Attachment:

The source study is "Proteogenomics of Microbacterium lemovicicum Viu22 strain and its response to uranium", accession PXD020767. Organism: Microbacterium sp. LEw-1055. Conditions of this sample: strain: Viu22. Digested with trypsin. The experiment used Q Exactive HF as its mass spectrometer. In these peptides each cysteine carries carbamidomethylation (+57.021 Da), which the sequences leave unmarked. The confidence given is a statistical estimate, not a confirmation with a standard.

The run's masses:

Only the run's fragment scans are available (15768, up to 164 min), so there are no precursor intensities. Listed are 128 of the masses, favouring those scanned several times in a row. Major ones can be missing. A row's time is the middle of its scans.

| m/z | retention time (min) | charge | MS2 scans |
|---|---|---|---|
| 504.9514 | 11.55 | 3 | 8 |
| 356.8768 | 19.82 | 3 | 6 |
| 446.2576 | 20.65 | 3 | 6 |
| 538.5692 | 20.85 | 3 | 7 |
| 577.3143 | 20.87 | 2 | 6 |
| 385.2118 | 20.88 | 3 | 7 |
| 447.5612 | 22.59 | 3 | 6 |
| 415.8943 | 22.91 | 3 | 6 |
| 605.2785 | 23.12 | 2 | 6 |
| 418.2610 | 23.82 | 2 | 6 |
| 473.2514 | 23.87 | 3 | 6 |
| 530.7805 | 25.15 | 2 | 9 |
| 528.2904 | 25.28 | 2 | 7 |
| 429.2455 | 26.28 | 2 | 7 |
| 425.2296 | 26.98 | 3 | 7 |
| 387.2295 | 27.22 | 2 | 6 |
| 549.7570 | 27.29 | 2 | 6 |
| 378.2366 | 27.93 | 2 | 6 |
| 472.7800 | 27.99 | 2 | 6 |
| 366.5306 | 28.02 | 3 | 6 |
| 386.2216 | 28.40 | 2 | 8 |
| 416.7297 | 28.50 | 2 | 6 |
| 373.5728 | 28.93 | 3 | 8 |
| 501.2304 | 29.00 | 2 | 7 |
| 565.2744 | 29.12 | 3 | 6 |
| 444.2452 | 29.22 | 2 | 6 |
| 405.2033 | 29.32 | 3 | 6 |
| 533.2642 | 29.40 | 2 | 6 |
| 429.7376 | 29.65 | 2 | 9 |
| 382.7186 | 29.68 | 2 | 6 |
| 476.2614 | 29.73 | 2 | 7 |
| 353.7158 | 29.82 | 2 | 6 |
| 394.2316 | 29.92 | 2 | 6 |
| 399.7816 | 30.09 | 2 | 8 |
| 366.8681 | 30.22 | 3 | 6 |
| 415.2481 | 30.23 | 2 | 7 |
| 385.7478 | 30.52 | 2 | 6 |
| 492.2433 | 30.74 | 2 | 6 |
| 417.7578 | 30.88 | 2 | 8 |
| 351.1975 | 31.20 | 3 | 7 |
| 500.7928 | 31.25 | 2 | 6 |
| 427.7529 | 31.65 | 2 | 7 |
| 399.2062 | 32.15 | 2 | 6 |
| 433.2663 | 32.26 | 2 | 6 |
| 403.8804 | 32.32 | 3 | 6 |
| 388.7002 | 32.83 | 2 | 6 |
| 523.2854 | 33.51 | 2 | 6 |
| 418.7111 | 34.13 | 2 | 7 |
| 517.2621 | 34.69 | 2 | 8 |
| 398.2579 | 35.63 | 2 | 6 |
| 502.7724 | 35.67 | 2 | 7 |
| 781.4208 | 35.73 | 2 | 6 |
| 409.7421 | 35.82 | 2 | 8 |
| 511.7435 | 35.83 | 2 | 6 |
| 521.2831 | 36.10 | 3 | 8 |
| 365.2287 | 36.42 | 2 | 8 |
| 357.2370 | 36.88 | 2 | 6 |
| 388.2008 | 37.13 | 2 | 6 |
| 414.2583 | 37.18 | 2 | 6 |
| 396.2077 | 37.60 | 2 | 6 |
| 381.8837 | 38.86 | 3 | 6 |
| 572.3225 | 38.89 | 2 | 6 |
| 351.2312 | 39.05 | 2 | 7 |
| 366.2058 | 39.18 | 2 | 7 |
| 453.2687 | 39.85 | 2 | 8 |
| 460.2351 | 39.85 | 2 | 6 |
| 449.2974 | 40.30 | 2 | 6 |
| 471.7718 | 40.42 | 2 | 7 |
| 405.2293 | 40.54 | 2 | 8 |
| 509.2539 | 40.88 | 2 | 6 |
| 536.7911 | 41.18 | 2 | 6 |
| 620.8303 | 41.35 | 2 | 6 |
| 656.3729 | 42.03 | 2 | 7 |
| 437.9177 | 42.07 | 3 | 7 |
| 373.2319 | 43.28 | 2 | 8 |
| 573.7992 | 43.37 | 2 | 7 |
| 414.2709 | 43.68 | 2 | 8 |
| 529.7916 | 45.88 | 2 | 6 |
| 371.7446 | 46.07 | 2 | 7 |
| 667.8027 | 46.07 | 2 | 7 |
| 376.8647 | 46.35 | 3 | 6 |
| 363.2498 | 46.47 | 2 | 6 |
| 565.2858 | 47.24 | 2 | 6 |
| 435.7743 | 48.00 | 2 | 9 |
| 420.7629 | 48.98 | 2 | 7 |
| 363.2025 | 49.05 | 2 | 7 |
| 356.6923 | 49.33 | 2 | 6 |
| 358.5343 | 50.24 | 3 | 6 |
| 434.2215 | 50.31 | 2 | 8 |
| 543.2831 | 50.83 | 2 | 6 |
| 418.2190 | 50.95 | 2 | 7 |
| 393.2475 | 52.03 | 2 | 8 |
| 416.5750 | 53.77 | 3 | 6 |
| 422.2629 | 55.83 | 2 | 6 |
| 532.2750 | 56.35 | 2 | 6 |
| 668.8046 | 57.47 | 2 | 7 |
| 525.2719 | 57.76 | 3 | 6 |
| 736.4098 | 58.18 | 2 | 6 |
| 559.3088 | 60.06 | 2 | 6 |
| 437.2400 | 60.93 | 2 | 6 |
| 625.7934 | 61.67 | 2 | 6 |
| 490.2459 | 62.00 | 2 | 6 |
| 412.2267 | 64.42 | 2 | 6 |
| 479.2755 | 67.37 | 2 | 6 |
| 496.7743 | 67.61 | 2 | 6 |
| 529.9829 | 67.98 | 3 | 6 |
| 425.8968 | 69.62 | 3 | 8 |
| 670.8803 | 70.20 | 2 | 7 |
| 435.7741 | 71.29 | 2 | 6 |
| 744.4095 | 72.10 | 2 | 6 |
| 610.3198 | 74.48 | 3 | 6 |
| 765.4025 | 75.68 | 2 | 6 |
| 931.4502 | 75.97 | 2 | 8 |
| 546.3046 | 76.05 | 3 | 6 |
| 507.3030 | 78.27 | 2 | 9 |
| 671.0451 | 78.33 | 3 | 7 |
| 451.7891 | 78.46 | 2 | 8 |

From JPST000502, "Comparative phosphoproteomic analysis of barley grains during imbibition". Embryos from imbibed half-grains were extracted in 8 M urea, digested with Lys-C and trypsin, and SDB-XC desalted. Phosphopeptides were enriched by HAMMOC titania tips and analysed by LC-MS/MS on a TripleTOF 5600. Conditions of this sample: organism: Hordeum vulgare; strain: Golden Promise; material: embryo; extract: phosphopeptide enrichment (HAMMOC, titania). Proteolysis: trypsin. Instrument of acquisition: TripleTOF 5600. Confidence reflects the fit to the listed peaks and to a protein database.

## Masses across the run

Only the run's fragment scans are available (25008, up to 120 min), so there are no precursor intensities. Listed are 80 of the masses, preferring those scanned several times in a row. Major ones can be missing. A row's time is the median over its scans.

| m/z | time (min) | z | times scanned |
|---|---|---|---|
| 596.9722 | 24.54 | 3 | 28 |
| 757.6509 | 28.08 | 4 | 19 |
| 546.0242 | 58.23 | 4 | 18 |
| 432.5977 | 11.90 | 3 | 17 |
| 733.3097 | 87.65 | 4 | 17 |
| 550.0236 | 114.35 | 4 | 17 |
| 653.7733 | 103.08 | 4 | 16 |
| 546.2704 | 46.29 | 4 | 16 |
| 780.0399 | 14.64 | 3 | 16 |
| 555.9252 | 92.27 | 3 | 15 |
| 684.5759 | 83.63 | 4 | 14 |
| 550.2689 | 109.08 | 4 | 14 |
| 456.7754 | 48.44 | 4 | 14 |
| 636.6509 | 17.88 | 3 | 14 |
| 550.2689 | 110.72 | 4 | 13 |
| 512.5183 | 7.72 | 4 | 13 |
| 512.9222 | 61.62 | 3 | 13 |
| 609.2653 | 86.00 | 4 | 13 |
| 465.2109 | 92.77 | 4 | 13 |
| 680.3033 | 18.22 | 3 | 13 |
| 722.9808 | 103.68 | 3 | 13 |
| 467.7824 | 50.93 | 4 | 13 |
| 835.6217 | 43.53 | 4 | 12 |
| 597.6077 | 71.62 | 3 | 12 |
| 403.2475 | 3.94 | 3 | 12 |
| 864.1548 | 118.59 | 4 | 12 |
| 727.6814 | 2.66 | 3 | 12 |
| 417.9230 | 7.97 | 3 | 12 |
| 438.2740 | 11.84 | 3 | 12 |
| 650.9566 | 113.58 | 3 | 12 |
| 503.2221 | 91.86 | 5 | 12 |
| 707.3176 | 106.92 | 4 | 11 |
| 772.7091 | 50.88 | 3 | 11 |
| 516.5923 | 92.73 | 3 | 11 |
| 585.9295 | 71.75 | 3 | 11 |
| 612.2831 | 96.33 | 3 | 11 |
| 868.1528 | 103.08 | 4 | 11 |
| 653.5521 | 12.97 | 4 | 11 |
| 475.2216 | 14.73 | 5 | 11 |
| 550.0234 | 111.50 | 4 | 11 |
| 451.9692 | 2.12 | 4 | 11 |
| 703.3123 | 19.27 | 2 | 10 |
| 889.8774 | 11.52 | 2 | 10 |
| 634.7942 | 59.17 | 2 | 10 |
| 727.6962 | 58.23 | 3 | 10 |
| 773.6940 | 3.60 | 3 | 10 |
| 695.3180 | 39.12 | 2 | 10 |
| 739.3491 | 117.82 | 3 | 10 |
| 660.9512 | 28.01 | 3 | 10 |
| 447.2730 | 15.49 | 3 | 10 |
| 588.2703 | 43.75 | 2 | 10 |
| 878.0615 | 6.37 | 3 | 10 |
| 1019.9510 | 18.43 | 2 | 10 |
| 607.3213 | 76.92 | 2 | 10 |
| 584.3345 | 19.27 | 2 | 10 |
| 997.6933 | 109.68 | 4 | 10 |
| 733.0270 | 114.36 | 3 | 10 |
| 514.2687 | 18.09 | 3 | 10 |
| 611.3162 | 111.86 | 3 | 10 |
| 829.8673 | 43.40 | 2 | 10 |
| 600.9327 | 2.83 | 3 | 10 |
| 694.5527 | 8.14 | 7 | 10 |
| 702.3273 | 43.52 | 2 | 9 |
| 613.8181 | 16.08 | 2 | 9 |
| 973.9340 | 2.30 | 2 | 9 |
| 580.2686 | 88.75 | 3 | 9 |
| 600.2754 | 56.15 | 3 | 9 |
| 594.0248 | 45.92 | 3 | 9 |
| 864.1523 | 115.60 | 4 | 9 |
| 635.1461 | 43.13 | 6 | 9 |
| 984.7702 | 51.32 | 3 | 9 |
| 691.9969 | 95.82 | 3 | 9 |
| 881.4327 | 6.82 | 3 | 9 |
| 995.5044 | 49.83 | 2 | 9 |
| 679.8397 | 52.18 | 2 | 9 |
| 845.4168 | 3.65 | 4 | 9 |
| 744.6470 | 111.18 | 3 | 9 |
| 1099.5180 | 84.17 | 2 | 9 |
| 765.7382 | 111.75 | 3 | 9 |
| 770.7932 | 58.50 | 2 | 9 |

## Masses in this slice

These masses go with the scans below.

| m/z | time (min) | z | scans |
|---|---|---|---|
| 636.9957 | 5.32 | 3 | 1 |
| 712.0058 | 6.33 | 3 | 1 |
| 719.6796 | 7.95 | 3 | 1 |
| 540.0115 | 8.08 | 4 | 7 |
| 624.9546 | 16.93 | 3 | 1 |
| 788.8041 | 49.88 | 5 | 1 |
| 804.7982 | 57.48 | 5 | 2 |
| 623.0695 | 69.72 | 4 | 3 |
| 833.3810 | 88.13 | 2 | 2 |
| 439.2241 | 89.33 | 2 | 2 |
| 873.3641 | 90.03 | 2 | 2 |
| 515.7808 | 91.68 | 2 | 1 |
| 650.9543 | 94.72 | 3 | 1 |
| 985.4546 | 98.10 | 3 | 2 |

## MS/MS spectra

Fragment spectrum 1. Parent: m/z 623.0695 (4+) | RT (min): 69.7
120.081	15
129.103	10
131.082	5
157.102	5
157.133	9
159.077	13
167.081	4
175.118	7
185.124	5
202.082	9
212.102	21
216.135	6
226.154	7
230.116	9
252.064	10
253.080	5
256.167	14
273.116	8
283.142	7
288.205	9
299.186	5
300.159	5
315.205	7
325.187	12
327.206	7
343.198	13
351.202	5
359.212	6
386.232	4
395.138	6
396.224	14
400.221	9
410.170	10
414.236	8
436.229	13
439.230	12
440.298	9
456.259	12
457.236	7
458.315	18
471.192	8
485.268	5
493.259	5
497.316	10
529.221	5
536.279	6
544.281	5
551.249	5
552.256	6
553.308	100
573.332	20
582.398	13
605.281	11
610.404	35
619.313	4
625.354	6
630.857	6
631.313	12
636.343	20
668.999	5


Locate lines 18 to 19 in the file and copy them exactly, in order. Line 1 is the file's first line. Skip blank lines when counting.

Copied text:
| 528.2904 | 25.28 | 2 | 7 |
| 429.2455 | 26.28 | 2 | 7 |